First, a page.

Subjects were allowed to move freely within the cage in three dimensions. Five 208 L drum barrels weighted with sand were placed within the cage to serve as perches for the subjects to sit upon. In some sessions, four juice feeders were placed at each of the four corners of the cage in a rotationally symmetric alignment. The juice feeders consisted of a 16 × 16 LED screen, a lever, buzzer, a solenoid (Parker Instruments), and were controlled via an Arduino Uno microcontroller. Data were collected in MATLAB via Bluetooth communication with each of the juice feeders. We first introduced subjects to the large cage and allowed them to acclimate to it. Acclimation consisted of placing subjects within the large cage for progressively longer periods of time over the course of about five weeks. To make the cage environment more positive, we provisioned the subjects with copious food rewards (chopped fruit and vegetables) placed throughout the enclosure. This process ensured that subjects were comfortable with the environment. We then trained subjects to use the specially designed juice dispenser55.

For purposes of comparison with marker data, we collected one large dataset with simultaneous tracking by our OpenMonkeyStudio system and the OptiTrack system. We placed three markers onto a head implant that was surgically attached to the subject’s calvarium. This was placed for another study. Briefly, the skin was removed and ceramic screws placed with the bone overlying the crown. A headpost (GrayMatter Research) was placed adjacent to the bone and orthopedic cement (Palacos) was placed around the screws and post in a circular pattern. The marker test took place several years after this procedure. It involved attaching a 3-D printed three-arm holder to the headpost itself. The three arms each bore a reflective marker that could be detected by the Opti-Track system. We used eight Opti-Track cameras (Natural Point, Corvallis, OR) mounted in the same room as our camera system. Placement of the eight cameras was optimized to minimize IR reflections and interference and to obtain a camera calibration (through wanding) error of less that 1 mm.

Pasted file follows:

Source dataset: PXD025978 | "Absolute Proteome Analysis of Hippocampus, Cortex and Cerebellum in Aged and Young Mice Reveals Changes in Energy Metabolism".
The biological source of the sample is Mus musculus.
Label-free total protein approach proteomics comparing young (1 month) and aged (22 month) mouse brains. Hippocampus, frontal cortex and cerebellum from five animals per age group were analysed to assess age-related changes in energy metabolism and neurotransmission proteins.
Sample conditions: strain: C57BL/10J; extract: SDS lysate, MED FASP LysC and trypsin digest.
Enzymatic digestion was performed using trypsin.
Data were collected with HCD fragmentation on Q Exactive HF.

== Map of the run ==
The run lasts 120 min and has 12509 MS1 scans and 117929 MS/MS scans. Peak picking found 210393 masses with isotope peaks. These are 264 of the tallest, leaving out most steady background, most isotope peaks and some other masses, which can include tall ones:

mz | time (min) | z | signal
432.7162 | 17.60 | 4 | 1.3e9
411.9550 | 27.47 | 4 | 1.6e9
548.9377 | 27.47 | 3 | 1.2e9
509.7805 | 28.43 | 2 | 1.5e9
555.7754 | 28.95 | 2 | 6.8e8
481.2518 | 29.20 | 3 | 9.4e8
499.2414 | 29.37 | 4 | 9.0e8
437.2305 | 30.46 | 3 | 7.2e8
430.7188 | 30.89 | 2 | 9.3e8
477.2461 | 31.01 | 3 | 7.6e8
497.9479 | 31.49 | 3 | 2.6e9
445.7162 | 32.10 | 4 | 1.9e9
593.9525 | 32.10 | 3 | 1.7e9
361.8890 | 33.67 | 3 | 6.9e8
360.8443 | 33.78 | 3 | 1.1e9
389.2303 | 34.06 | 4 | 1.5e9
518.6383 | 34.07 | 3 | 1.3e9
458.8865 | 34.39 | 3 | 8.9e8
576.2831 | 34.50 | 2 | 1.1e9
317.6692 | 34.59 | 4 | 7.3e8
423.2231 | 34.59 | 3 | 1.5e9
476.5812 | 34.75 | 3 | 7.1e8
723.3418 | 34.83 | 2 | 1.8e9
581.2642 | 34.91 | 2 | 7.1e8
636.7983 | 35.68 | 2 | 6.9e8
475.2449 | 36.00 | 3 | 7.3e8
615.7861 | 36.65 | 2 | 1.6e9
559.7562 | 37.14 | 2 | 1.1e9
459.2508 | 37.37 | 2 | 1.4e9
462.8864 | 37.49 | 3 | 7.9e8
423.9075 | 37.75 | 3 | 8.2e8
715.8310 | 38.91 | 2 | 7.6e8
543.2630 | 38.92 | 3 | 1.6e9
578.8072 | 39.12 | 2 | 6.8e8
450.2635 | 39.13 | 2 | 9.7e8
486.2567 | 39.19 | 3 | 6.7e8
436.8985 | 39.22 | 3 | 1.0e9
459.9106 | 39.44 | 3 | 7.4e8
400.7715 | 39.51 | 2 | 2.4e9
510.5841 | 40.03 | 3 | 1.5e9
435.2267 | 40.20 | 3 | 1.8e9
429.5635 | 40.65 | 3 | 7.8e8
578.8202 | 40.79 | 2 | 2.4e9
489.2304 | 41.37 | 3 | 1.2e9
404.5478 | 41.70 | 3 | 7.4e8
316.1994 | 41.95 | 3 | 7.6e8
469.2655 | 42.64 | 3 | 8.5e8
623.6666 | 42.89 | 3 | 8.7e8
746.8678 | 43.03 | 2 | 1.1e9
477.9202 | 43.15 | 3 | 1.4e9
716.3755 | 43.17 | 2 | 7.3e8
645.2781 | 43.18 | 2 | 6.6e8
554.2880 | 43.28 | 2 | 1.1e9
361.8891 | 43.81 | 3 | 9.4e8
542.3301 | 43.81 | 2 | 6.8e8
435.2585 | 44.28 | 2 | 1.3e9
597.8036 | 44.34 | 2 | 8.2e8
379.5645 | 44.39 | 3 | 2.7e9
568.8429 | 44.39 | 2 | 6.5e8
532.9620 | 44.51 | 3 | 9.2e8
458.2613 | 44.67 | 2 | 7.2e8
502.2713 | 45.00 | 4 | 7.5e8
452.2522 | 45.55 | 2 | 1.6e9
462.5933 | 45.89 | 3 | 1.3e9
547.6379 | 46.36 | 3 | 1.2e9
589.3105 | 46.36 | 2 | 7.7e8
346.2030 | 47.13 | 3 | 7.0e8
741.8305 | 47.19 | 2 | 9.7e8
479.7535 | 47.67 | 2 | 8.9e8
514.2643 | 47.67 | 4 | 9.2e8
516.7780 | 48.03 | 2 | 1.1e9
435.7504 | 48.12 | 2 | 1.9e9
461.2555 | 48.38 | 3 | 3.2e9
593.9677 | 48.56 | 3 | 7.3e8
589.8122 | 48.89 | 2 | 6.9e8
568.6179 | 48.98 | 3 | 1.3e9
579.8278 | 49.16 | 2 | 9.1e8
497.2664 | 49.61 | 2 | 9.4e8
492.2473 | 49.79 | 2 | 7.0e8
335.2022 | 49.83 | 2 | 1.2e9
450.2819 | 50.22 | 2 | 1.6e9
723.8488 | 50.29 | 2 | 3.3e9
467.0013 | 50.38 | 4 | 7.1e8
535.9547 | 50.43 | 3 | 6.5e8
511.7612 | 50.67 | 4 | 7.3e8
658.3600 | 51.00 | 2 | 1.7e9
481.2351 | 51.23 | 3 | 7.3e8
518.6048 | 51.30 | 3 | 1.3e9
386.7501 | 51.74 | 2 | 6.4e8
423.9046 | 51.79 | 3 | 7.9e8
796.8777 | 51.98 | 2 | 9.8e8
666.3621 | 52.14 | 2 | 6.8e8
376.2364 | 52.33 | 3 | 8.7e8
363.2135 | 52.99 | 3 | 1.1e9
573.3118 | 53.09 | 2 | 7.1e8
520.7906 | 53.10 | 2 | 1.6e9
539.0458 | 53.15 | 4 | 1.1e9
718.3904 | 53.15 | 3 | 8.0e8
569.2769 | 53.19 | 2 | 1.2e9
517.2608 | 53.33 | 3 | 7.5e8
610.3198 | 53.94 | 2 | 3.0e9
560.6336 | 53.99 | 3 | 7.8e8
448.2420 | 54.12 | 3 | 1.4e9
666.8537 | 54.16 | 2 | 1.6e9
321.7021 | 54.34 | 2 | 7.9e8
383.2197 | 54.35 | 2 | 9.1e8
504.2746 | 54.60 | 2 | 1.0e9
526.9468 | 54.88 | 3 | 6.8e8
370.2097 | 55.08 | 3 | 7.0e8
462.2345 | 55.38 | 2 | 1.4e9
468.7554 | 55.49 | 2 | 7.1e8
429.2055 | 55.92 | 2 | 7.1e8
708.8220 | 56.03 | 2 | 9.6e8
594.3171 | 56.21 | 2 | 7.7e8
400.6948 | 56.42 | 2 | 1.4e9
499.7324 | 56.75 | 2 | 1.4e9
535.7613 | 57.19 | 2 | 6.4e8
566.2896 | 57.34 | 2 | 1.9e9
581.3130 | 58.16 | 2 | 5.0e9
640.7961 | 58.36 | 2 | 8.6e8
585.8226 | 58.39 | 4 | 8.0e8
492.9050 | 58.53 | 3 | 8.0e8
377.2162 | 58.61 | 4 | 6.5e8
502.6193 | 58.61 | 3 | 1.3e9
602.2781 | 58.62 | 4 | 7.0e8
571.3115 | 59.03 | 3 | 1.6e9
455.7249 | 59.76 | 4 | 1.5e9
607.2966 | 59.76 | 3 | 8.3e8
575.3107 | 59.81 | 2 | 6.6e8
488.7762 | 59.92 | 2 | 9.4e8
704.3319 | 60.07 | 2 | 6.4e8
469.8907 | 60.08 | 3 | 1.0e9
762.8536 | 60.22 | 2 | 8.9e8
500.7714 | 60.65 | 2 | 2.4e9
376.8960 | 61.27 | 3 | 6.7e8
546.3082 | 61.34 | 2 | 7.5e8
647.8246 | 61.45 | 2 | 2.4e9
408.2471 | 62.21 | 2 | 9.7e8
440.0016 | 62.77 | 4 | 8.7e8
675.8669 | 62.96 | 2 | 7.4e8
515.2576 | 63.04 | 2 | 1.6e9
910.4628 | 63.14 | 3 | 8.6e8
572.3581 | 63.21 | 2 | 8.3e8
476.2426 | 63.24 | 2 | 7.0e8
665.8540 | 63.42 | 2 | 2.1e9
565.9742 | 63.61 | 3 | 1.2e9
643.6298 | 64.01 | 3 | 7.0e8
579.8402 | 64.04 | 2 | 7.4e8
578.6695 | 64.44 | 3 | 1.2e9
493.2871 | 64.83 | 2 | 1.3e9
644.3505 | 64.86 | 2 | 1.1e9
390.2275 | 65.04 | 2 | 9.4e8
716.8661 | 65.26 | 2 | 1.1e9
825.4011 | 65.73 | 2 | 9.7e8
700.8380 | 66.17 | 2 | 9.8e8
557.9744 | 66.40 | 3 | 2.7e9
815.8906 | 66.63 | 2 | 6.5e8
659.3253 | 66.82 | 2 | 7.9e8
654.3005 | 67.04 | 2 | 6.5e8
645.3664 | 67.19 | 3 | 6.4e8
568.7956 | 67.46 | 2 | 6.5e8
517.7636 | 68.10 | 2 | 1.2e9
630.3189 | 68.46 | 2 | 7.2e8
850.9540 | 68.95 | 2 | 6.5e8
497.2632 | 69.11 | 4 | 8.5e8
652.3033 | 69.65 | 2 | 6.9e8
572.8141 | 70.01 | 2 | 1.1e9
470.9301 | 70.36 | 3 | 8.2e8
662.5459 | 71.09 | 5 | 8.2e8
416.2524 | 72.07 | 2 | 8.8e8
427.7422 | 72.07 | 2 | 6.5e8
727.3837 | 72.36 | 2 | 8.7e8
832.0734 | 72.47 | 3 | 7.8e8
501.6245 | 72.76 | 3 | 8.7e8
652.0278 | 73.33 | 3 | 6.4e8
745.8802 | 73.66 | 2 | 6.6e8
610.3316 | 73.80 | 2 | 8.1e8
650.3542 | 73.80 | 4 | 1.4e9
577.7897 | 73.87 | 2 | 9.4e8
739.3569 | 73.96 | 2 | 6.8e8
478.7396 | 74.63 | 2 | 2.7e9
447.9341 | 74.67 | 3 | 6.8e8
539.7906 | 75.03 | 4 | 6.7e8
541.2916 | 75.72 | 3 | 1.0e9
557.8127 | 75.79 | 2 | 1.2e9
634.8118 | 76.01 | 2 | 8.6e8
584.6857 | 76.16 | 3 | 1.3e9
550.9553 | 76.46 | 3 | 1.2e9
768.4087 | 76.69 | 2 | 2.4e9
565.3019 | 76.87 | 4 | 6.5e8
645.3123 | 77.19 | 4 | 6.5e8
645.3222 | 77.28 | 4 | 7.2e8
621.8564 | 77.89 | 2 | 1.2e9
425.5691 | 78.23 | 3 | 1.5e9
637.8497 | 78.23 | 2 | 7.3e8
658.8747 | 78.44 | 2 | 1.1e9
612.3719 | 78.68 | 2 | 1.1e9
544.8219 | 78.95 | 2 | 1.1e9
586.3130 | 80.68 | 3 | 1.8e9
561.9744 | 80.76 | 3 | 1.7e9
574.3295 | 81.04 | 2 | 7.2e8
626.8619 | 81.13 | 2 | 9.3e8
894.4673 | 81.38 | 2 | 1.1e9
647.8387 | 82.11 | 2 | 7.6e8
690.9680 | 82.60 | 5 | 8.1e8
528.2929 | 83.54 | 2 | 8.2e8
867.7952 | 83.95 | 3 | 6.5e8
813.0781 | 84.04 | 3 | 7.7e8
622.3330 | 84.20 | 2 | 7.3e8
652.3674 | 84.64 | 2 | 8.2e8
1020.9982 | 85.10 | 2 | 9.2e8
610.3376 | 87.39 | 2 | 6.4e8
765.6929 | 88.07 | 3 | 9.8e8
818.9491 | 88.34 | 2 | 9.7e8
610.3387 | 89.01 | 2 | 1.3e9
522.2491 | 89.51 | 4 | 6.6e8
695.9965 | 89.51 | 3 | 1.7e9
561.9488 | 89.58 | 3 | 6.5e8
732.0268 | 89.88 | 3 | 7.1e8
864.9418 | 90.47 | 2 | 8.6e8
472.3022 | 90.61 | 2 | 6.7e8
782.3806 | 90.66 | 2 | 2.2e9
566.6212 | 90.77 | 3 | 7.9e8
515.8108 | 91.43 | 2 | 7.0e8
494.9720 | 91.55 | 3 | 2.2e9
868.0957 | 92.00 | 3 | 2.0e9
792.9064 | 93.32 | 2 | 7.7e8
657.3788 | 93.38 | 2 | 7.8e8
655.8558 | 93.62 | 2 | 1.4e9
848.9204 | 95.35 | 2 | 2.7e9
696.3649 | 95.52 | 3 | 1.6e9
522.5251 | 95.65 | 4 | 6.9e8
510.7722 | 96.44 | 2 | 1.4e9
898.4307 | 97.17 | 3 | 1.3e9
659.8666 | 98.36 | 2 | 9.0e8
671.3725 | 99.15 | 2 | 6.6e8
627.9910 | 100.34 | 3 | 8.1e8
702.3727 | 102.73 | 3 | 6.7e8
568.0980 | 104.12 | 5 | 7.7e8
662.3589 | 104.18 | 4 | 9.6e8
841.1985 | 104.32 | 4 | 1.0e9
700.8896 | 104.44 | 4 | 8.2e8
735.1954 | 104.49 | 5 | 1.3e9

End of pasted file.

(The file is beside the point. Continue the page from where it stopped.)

Reporting summary

Further information on research design is available in the Nature Research Reporting Summary linked to this article.

Data availability

The training dataset is provided and maintained on our github repository (

Code availability

Our model as well as acquisition and analysis code is provided and maintained on our github repository (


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We thank Marc Mancarella for critical initial help, Giuliana Loconte and Hannah Lee for ongoing assistance. We also thank Yasamin Jafarian and Jayant Sharma for help with developing the pipelines we used. This work was supported by an award from MNFutures to HSP and BYH, from the Digital Technologies Initiative to H.S.P., J.Z., and B.Y.H., from the Templeton Foundation to B.Y.H., by an R01 from NIDA (DA038615) to B.Y.H., by am NSF CAREER (1846031) to H.S.P., and by a P30 from NIDA (P30DA048742) to B.Y.H. and J.Z.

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B.Y.H., H.S.P., and J.Z. conceived of the research idea. P.C.B., B.R.E., B.Y.H., and J.Z. built the enclosure. B.R.E. trained all animals and collected the dataset. P.C.B., H.S.P., and J.Z. provided all the software code and deep learning. S.B.M.Y. provided essential statistical analysis. P.C.B., B.Y.H., H.S.P., and J.Z. wrote the manuscript and revision.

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Correspondence to Benjamin Y. Hayden.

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Bala, P.C., Eisenreich, B.R., Yoo, S.B.M. et al. Automated markerless pose estimation in freely moving macaques with OpenMonkeyStudio. Nat Commun 11, 4560 (2020).